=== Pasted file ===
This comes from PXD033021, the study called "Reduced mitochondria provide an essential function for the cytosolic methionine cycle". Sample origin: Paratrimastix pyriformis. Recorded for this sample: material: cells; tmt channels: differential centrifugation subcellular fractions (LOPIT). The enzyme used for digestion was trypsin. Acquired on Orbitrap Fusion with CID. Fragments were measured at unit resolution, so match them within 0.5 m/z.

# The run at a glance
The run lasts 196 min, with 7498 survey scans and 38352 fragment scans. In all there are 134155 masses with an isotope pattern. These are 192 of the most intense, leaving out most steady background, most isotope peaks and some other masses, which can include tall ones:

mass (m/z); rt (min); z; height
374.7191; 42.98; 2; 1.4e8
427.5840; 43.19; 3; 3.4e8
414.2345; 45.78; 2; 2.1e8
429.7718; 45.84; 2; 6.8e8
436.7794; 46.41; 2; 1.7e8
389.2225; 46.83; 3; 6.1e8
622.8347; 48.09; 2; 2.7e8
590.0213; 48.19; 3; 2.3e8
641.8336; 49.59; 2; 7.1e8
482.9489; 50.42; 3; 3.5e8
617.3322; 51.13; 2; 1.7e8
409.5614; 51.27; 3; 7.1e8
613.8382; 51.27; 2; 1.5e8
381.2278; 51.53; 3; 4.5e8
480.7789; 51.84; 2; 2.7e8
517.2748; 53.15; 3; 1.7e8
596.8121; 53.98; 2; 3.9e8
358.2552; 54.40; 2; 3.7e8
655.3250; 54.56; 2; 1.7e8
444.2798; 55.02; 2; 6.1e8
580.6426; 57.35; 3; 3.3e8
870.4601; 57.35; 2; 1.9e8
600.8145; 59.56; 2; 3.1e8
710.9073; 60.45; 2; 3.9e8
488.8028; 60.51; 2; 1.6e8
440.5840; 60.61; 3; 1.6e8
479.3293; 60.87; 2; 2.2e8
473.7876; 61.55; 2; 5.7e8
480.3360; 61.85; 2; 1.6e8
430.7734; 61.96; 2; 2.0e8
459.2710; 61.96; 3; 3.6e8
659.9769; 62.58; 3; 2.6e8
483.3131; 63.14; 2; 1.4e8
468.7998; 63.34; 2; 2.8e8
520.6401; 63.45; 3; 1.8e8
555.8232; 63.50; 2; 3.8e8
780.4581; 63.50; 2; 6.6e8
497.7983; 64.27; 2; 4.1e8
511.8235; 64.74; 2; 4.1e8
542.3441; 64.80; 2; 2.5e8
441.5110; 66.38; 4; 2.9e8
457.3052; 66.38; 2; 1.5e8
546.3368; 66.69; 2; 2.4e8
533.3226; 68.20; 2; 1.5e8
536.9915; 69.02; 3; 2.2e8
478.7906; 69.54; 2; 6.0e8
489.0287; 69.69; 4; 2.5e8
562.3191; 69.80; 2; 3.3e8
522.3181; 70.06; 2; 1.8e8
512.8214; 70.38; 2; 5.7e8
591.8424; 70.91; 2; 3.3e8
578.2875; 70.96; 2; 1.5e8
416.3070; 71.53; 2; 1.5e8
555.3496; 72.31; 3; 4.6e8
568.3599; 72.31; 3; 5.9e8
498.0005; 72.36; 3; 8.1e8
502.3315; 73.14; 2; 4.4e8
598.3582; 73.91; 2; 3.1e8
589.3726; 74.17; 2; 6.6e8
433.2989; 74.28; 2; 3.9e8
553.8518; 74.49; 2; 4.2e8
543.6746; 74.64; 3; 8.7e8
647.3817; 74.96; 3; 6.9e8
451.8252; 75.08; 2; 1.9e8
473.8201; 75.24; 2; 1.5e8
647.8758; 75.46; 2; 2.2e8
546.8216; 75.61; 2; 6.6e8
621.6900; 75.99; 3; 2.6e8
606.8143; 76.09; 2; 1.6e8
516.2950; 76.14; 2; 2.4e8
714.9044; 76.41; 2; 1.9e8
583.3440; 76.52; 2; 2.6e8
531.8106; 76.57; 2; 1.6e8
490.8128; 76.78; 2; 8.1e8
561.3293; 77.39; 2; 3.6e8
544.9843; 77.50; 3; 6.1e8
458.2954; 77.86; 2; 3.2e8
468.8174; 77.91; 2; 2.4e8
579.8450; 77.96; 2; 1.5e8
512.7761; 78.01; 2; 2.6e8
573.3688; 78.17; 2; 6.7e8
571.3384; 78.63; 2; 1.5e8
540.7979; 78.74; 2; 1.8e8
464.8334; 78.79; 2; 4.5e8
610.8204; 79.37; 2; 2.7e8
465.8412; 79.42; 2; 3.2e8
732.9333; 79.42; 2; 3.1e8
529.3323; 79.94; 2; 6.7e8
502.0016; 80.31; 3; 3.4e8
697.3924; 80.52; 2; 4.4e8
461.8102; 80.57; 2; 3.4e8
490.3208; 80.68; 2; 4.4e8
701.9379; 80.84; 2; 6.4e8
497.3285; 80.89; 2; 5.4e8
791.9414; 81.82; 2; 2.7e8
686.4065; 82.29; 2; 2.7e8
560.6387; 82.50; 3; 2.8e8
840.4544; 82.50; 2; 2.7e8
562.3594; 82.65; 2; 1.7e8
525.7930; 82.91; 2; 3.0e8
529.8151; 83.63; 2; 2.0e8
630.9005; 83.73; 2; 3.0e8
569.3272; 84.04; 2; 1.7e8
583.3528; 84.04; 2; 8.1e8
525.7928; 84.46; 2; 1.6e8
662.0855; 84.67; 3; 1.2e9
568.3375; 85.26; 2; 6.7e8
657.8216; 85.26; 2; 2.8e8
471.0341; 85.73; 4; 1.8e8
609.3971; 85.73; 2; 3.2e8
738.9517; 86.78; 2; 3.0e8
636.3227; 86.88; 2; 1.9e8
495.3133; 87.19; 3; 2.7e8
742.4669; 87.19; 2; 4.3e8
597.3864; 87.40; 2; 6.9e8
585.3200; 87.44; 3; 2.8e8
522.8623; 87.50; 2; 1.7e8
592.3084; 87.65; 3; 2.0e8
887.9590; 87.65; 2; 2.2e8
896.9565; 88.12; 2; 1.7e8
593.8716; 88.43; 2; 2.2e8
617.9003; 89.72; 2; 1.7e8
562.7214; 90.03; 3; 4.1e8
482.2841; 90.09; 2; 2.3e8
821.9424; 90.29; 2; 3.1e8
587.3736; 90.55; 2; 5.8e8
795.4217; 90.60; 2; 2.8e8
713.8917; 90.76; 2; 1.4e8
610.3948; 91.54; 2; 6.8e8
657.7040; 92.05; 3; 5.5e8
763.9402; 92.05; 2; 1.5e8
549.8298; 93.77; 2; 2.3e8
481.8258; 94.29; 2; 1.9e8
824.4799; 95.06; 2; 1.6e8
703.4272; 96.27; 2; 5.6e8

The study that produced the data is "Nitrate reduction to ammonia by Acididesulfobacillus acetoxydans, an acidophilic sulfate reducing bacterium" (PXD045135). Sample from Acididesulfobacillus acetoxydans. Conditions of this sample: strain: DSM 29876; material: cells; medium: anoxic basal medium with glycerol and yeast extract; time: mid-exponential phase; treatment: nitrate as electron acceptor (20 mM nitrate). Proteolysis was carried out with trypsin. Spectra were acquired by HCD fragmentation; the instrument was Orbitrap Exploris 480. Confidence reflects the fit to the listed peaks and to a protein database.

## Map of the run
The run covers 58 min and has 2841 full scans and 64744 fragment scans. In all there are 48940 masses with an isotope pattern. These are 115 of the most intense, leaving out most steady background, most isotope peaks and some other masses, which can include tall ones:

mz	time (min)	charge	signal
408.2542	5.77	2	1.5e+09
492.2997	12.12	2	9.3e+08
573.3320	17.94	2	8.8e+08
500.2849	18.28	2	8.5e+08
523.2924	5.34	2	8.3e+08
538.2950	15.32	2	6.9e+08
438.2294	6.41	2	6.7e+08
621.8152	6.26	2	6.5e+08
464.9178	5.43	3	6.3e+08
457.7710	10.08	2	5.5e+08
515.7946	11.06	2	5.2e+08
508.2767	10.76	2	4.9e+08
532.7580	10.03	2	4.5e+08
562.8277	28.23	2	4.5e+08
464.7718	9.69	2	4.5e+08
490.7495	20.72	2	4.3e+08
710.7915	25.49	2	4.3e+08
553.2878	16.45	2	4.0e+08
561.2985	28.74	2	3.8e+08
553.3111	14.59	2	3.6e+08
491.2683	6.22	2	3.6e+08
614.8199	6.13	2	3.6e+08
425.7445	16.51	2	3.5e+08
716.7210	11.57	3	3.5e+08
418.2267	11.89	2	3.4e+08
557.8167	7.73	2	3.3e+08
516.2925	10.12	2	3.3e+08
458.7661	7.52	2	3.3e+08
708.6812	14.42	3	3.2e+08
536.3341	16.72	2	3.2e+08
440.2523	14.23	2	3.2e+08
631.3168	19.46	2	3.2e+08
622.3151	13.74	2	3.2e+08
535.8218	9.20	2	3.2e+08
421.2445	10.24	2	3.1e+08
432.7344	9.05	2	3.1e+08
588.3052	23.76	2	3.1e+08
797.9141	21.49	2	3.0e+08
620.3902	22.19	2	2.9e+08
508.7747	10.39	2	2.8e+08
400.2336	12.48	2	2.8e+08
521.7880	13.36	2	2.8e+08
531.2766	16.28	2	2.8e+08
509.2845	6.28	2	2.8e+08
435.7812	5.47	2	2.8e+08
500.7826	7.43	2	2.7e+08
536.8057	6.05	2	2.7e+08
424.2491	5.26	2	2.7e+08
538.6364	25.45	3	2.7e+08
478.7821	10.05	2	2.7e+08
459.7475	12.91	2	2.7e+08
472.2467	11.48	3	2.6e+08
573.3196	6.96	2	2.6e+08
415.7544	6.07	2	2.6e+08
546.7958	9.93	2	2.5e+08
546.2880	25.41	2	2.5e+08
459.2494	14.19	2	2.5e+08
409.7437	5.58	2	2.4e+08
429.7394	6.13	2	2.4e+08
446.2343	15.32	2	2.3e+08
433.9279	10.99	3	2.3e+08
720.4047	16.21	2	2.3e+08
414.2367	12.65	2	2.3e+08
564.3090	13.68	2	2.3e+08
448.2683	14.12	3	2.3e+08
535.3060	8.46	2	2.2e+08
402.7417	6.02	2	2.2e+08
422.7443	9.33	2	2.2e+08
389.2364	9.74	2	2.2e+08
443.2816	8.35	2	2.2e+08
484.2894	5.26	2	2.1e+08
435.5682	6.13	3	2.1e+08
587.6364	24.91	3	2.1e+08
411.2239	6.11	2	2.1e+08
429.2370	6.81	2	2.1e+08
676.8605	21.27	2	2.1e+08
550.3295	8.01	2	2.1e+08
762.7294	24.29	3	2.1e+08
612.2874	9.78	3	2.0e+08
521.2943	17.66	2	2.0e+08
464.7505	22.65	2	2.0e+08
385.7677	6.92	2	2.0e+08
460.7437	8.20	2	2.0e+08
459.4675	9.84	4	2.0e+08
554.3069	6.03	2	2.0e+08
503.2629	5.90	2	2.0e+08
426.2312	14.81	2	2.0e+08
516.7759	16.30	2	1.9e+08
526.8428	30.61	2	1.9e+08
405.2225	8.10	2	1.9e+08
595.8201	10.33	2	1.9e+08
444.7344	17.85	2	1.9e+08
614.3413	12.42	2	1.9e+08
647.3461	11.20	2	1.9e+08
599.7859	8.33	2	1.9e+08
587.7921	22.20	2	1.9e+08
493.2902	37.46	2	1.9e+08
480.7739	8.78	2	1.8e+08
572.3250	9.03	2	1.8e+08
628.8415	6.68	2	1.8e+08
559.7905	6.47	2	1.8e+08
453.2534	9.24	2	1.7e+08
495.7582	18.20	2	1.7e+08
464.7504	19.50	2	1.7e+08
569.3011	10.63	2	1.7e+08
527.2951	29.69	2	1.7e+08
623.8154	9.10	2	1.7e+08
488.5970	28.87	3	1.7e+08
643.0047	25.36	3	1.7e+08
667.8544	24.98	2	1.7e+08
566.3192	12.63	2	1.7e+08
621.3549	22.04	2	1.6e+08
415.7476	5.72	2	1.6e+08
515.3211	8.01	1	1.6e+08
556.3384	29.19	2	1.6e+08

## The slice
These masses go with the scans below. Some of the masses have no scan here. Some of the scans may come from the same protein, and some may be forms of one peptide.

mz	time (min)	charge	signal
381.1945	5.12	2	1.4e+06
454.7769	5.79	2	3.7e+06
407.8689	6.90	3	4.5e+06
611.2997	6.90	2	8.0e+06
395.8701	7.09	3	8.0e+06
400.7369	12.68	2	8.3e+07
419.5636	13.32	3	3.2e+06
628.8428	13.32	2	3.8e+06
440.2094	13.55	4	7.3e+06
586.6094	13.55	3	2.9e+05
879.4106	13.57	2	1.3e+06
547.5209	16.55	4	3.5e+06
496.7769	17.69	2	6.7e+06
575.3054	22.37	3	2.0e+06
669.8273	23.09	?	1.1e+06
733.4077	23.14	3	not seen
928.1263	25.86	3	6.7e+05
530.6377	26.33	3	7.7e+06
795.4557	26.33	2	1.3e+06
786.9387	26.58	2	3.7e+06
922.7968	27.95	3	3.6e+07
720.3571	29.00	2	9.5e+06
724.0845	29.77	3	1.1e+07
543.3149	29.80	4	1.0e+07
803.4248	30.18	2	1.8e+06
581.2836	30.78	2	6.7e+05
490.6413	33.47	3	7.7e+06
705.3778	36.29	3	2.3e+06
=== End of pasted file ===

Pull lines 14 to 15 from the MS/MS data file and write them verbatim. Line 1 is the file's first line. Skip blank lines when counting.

482.9489; 50.42; 3; 3.5e8
617.3322; 51.13; 2; 1.7e8